on an industrial scale was conducted using commercial Stenal Rheo1 and radio filter
component (see Figure 18(a)). Purposive sampling based on the previous studies was
performed to investigate the relationship between the microstructure and the physical
properties. Samples were extracted from the rheocast component from three different
positions; the wall near to the gate (position 1), the base plate near to the gate (position 2),
and the base plate near to the vent (position 3). The samples were tested in as-cast, T5 heattreated, and T6 heat-treated conditions. Moreover, the liquid cast sample in a permanent
mould, as a physical simulation of conventional die casting was prepared (see Figure 18(b)).

(a)

(b)

Figure 18. (a) The locations of rheocast samples in the radio filter component, (b) liquid casting in a
permanent disc-shape copper mould as a reference material.

17

2.4

CHARACTERISATION AND TESTING

The measuring methods used to obtain quantitative values for different purposes in the
project, along with the relevant standards and their desired functionality, are presented in
Table 3.
Table 3. Measuring methods used in the project and relevant standards [76-78].
Method
Standard No.
Description
Tension testing of wrought and cast aluminium
ASTM B557
Tensile
testing
Be correlated to strength of cast metals to find the best heat treating
ASTM E384
Hardness
conditions
testing
1
Thermal diffusivity measurement of primarily homogeneous
ASTM E1461
LFA
DSC 2

ASTM E1269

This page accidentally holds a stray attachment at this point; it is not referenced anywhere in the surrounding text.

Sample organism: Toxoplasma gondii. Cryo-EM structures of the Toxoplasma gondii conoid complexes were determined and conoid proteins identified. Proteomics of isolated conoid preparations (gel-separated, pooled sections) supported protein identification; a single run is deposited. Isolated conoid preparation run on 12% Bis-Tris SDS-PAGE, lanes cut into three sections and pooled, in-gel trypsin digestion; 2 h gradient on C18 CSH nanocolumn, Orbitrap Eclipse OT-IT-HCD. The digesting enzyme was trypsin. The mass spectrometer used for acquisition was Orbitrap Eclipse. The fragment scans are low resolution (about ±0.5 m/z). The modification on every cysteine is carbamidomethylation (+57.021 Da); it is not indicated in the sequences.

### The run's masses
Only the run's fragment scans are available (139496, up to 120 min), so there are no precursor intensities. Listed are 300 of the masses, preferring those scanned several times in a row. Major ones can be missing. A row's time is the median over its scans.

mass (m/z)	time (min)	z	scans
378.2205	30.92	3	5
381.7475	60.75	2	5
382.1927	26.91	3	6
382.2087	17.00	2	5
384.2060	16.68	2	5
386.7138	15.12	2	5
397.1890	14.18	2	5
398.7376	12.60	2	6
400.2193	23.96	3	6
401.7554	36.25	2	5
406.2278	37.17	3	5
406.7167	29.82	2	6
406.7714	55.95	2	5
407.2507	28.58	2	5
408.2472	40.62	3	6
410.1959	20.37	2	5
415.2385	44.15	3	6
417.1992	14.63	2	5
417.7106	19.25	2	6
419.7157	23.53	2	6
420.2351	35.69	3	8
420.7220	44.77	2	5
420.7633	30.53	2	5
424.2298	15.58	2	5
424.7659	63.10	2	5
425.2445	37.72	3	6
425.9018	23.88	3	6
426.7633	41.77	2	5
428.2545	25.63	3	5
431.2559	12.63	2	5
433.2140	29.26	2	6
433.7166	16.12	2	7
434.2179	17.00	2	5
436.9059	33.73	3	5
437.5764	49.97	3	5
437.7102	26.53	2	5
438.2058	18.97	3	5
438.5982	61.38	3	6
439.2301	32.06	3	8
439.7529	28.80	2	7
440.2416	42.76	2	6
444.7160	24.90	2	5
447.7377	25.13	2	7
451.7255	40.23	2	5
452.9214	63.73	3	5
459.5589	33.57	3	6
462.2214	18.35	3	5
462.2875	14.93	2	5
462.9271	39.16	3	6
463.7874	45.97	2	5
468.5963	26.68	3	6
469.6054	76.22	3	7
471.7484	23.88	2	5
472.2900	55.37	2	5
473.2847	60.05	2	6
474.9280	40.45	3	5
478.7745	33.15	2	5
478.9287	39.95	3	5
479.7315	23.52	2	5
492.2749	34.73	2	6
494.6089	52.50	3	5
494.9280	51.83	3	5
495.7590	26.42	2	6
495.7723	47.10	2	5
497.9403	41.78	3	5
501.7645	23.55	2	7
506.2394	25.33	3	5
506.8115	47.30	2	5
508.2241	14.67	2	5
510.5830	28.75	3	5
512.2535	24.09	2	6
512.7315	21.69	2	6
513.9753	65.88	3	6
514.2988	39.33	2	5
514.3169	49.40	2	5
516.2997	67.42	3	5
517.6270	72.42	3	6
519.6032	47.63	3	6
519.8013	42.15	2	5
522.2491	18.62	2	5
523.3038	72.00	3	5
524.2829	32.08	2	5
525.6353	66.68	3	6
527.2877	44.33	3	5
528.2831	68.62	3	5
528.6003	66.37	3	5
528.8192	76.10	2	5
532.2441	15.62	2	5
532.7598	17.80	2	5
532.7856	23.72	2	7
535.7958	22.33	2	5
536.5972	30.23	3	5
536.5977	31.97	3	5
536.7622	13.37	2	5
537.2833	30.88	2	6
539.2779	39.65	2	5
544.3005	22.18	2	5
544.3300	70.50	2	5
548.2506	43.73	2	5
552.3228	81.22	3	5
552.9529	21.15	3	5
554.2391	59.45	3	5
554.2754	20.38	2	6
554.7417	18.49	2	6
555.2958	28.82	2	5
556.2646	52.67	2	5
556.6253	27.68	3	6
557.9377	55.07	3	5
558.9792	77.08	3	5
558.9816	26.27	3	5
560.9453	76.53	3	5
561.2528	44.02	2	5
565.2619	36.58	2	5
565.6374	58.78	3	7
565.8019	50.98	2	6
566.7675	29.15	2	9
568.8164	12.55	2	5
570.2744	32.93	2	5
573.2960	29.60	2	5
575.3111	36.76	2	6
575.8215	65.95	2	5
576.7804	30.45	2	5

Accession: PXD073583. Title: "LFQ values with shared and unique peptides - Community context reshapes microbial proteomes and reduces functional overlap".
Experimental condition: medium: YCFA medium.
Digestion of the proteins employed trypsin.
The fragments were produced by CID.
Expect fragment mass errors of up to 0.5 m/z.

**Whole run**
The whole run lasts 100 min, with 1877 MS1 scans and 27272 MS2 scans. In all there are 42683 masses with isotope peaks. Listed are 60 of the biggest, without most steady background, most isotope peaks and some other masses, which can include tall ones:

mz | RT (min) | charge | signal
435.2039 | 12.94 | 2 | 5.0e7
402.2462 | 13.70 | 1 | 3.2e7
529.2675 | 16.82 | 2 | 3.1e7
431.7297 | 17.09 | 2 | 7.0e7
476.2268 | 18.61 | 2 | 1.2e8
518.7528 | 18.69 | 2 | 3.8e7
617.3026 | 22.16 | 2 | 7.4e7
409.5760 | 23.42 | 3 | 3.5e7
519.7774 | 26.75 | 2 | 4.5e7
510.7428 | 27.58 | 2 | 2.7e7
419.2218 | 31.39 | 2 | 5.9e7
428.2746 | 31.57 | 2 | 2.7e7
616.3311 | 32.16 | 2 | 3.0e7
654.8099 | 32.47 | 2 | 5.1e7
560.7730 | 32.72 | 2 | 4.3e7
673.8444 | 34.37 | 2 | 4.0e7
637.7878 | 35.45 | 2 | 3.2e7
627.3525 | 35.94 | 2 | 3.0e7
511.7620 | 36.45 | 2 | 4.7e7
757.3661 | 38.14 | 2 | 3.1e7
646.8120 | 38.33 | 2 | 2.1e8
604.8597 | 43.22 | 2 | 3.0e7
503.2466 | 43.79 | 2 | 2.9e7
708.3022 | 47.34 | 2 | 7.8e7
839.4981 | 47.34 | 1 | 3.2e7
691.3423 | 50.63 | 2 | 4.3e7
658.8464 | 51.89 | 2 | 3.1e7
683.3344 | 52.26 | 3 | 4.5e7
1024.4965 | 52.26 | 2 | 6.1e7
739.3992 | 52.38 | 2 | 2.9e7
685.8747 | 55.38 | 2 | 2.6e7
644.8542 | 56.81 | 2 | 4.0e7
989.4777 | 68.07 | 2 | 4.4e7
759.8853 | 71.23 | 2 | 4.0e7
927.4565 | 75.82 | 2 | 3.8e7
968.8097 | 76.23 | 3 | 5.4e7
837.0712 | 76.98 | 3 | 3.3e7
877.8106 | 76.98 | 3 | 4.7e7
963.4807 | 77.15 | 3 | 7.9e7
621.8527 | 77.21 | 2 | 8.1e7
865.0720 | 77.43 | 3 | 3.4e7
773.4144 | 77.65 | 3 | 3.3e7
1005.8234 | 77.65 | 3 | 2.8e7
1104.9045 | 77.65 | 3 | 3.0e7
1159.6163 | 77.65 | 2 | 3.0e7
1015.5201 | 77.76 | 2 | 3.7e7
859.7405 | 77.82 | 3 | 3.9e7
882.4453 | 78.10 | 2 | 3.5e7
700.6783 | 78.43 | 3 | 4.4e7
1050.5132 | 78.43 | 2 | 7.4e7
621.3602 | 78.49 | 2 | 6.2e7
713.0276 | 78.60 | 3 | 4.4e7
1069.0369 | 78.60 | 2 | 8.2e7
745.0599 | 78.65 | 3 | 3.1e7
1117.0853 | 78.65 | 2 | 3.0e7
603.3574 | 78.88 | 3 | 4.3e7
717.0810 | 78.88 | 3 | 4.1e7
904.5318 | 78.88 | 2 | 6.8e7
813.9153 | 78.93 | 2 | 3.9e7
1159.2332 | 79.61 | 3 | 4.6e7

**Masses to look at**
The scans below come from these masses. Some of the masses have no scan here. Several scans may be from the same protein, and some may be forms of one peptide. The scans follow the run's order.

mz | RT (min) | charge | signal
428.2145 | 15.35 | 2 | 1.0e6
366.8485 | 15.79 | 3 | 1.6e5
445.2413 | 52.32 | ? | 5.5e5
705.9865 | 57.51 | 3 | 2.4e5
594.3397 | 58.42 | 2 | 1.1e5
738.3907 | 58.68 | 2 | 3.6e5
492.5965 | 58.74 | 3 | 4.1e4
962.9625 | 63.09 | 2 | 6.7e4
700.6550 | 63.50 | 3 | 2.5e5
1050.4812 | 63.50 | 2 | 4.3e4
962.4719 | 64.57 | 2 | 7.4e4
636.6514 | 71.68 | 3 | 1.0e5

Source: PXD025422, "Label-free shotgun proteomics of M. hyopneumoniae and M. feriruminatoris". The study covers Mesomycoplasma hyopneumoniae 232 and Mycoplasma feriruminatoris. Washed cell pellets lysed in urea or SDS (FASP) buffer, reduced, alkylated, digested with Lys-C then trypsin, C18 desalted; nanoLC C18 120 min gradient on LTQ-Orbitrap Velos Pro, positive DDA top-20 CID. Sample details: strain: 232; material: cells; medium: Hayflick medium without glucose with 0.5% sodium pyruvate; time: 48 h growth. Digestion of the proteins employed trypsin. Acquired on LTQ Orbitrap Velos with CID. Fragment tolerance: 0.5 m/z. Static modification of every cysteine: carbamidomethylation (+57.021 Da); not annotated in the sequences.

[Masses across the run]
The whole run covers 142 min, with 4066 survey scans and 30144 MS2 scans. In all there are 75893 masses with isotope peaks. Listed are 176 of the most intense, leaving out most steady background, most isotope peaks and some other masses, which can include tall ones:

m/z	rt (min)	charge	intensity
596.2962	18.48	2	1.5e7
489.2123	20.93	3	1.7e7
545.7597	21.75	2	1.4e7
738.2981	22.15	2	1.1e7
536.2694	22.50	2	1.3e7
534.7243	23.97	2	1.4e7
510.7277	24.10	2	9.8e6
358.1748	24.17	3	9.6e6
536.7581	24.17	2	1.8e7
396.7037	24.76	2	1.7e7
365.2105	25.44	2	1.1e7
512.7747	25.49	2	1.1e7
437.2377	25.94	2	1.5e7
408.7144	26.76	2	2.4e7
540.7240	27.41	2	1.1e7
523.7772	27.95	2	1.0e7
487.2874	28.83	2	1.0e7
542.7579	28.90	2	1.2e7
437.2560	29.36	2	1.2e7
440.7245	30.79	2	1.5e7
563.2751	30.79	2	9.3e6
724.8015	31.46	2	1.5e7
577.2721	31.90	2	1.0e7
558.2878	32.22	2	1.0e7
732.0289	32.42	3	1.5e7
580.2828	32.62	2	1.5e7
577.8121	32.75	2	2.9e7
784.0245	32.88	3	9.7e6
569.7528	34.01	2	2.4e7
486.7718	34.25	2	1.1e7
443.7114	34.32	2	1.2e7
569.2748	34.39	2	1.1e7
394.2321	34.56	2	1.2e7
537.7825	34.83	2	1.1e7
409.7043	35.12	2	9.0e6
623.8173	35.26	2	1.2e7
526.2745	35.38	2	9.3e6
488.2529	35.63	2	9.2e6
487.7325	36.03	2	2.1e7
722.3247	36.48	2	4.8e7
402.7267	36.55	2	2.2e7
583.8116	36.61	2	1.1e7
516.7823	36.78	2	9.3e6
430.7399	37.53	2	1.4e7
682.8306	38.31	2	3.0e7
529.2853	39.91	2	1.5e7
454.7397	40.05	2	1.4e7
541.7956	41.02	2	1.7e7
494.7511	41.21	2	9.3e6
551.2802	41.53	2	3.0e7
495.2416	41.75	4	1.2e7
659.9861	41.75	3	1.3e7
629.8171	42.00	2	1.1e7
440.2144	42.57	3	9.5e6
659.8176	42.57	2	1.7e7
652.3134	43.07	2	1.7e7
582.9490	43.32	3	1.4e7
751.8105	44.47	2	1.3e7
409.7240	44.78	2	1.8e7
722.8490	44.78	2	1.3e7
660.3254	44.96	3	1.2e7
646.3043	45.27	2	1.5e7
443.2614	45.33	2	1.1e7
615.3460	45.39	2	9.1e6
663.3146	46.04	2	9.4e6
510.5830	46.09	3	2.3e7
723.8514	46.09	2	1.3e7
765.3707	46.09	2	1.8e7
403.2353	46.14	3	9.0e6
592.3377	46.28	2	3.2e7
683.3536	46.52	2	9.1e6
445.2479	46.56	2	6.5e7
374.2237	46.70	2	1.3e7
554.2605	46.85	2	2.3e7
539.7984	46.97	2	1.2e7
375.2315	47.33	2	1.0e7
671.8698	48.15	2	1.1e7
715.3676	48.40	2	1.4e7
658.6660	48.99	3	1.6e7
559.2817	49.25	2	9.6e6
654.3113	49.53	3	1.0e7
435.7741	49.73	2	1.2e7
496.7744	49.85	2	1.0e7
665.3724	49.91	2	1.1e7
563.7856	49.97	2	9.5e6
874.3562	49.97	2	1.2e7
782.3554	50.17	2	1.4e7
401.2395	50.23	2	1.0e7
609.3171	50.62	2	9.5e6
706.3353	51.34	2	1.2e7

DIL 3
OES 4
SEM 5
EDS 6

ASTM E228

WDS 7
OM 8

E 1508

isotropic solid materials


Determination of specific heat capacity
Determination of phase transformation
Linear Thermal Expansion of Solid Materials
Determination of chemical composition of metallic samples
Morphological imaging and fractography
Quantifying the elemental composition of phases in a
microstructure and their relative proportions
Quantitative compositional mapping in Al phase

ASTM E3
ASTM E407
ASTM E1180

Preparation of Metallographic Specimens


Microetching Metals and Alloys
Microscopic measurement of a specimen

2.4.1 Mechanical testing


Tensile tests were performed on the Alloy X specimens. The specimens were, prior to the
heat treatment, machined into flat test bars according to ASTM standards. The tensile tests
were performed at room temperature in a Zwick/Roell Z100 testing machine with 100kN
load capacity. A constant cross-head speed of 0.35mm/min was used. For the as-cast alloys,
between six and ten samples were tested and, for each heat-treatment process, three tensile
bars were tested.
Hardness measurements were performed to plot ageing curves for T5 treatment at 200, 250,
300, and 350C so as to find the best three processes to investigate further for the samples
form component which rheocast using Alloy X and Stenal Rheo1. These samples were kept
at room temperature for some weeks after heat treatment before the hardness measurements.